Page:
BY Ting Gou
Hello, Heaven. You are a tunnel lined with yellow lights.
—Lana Del Rey, “Yayo"
I’m wading through the grass again,
trying to remember how I got here
and why I’m shivering.
It’s raining. My mother is inside
hanging laundry over the bathtub.
The heavy stalks, burdened with new mud,
sink and fold toward each other
over soil involuting
from how my mother’s feet struck
the ground as she ran,
our clothes kept dry.
Some time ago, I decided
that this was not
the way to heaven,
though there are yellow lights here too:
rusted gutters blinking white
the neighbor’s two-door clunker
screaming in alarm.
Everything oversaturated. No use
for subtle dreams.
The house: a peacock green.
The atmosphere: extraterrestrial.
In this yard where every object
is turning into something alien,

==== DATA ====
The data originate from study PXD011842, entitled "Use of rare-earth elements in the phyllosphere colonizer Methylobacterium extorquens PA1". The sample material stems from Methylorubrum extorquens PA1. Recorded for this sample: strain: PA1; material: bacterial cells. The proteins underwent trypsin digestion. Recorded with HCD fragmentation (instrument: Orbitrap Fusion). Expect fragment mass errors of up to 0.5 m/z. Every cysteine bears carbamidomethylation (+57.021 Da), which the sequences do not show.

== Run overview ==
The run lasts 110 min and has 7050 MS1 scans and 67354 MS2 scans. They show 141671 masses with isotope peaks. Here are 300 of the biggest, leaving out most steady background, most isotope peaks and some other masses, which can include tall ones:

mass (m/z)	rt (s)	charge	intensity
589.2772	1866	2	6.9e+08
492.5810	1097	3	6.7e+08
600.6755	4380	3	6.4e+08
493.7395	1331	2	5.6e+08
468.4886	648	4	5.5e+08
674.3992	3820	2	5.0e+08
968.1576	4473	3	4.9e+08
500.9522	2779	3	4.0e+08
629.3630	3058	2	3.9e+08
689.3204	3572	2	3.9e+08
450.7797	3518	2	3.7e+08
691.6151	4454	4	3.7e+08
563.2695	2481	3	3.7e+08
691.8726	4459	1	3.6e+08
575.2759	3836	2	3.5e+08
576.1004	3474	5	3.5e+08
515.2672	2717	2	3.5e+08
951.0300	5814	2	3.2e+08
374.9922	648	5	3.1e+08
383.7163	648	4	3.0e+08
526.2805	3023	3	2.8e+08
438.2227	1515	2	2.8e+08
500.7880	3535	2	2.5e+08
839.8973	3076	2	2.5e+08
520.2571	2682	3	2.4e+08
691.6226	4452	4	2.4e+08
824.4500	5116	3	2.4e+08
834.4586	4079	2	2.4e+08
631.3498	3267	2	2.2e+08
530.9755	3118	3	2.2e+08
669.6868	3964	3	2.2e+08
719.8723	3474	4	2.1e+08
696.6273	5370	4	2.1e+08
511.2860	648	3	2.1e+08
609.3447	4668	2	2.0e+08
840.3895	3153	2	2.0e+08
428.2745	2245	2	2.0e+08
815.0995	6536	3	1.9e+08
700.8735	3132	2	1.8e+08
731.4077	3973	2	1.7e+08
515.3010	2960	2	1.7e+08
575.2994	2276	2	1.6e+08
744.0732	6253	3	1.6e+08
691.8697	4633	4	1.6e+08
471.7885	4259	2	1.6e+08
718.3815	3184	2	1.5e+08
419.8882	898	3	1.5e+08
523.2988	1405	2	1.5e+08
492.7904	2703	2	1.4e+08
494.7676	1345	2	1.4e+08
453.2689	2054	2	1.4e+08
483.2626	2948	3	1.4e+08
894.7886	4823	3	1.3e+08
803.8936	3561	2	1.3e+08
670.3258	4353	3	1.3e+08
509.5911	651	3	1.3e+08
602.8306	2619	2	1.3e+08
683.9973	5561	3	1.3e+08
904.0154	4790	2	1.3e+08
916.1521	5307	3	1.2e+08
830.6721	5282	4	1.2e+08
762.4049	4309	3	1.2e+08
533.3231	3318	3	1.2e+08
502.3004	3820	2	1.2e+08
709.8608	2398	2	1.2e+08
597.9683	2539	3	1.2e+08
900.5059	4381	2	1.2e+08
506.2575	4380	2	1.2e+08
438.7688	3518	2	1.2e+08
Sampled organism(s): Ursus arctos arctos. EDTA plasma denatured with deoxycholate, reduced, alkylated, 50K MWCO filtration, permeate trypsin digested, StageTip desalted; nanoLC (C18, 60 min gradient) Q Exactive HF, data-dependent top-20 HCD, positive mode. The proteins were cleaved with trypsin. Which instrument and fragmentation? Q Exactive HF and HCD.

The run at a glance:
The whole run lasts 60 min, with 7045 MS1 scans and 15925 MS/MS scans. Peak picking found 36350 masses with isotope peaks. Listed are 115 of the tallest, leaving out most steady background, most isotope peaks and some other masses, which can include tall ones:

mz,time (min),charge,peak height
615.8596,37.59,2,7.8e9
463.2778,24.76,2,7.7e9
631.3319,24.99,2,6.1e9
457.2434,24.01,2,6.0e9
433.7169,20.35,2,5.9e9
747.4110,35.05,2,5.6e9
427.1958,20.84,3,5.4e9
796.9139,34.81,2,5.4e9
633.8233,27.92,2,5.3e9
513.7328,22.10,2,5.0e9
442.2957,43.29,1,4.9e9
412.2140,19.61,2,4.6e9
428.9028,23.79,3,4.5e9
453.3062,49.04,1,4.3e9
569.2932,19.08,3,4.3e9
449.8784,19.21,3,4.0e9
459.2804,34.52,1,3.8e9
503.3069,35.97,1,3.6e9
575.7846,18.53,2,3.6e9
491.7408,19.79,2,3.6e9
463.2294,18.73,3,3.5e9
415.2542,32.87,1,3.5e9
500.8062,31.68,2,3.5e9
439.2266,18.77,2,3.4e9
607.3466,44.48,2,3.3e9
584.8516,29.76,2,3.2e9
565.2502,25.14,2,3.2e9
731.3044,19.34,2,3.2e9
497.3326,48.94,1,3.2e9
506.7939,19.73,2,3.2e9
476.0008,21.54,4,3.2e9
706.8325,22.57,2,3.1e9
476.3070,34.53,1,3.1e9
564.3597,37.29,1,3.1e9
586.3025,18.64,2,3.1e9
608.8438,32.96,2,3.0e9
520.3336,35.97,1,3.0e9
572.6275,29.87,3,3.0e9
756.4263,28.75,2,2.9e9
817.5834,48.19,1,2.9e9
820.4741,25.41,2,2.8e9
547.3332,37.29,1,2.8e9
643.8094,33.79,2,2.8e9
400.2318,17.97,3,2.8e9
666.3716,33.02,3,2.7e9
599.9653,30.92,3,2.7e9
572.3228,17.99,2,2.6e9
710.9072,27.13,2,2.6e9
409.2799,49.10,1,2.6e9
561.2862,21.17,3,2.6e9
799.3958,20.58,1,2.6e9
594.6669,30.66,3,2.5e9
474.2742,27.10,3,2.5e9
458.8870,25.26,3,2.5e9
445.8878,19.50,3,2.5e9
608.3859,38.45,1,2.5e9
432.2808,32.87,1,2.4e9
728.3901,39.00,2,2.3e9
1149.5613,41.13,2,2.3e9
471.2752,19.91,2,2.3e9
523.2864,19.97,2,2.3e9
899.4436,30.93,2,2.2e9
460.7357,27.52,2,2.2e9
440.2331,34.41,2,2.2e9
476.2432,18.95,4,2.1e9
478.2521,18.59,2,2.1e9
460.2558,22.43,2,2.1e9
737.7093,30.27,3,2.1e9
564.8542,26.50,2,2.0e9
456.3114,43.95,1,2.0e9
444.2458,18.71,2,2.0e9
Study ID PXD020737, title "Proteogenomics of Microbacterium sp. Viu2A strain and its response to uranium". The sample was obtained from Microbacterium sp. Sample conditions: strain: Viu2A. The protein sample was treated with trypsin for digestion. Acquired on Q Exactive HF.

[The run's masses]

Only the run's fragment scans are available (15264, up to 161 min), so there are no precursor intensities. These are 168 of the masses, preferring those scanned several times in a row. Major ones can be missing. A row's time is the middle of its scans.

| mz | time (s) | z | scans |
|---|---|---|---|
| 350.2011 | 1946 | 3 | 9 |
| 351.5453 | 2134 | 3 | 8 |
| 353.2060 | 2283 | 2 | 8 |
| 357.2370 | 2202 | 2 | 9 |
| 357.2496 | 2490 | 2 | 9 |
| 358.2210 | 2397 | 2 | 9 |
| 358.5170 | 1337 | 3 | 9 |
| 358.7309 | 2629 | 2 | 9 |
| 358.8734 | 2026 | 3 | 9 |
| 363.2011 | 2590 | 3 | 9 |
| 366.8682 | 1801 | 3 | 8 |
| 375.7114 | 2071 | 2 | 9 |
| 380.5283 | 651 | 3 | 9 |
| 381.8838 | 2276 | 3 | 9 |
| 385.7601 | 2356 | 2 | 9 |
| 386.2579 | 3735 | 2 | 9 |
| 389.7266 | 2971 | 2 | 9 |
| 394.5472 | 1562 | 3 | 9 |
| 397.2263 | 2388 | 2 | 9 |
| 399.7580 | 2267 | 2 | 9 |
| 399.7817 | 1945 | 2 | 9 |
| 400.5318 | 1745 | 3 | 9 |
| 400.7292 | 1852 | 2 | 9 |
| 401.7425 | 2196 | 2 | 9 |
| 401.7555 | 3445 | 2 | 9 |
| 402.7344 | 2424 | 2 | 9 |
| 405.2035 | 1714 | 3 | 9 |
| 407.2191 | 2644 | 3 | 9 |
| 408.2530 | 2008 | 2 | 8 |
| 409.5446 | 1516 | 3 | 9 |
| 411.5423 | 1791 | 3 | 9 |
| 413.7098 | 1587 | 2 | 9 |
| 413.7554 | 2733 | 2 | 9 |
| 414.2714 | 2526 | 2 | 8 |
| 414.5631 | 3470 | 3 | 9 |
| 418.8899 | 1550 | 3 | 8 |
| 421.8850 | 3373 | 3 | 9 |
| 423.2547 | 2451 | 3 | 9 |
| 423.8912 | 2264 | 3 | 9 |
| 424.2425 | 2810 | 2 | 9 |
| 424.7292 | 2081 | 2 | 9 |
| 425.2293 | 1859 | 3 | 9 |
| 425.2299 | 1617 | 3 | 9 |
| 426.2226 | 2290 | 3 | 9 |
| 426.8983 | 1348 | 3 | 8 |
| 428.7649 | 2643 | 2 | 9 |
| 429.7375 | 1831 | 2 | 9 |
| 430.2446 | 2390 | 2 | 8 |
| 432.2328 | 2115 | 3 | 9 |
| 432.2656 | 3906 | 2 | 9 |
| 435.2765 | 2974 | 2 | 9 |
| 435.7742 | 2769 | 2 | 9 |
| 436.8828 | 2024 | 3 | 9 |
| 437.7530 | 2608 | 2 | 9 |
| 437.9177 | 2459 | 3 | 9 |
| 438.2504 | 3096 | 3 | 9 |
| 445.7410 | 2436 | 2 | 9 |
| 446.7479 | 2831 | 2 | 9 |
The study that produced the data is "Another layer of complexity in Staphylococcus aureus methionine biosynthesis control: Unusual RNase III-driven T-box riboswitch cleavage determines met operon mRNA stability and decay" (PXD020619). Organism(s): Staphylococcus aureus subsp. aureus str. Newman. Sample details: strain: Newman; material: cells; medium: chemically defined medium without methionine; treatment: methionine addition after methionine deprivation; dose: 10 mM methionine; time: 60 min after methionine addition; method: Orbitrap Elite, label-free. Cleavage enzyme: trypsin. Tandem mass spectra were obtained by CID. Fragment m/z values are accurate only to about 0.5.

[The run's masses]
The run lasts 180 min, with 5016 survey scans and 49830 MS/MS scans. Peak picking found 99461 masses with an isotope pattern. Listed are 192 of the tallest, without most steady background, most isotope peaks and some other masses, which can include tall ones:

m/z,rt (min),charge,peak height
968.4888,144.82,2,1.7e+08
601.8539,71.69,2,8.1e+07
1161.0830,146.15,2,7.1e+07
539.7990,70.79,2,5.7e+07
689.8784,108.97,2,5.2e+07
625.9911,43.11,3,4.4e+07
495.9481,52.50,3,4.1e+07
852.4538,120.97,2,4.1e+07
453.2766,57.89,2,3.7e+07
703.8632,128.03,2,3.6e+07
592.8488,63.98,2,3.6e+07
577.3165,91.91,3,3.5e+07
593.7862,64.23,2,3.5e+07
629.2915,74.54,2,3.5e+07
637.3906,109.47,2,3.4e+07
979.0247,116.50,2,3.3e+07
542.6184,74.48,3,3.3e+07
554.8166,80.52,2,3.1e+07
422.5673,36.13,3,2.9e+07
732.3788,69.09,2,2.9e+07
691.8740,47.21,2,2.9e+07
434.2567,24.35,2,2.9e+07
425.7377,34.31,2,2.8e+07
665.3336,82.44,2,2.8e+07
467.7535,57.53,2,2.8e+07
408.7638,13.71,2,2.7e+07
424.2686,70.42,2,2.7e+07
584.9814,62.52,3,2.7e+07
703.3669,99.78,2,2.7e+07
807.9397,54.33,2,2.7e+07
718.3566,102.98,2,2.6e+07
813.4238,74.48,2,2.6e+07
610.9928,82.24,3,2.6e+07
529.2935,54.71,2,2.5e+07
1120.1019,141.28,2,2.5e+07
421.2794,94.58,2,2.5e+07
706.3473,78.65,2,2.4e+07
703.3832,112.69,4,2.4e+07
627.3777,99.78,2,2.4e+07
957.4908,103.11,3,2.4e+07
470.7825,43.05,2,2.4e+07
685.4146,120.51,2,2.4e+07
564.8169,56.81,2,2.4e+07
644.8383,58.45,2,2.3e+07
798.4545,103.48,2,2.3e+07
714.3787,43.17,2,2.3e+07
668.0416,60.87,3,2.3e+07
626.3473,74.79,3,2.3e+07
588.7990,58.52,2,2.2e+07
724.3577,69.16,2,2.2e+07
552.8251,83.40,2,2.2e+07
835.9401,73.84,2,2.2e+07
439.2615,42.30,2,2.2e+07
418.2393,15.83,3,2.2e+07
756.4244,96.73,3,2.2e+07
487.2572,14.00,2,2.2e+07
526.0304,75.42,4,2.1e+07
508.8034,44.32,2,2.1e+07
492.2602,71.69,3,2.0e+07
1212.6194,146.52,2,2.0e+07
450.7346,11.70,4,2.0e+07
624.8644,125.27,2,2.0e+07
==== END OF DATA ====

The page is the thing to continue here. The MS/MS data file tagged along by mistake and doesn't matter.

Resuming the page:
I am being beamed
into a spaceship and I am glad,
think, This is a good thing.
How we can make anything a heaven
by naming it:
Hello, tunnel lined with municipal light.
Hello, house with snakes
in the crawlspace.
And the thought:
had it not been for my father’s hand
pulling me back that day
from the hissing coils,
I would still carry the puncture wounds
from a dead animal’s teeth.
I’d say I often dream about this house
but that’s a lie: there are some things
we resurrect by force.
The lifespan of a house
is the sum of the lifespans
of all its inhabitants.
The aliens, with their technologies,
understand: they know what it takes
to keep from dying.
After a time, we approach
their planet of ice.
The ship starts a mechanical beeping.
Some distant god lifts it dark head
out of the snow.
How close we are all to heaven.
Ting Gou is a student at the University of Michigan Medical School. Her first chapbook, The Other House, is forthcoming from Blue Lyra Press. Her poems can be found in Arcturus, Best of the Net, Bellevue Literary Review, Ghost Ocean Magazine, Midwestern Gothic, r.kv.r.y., Superstition Review, Word Riot, and elsewhere.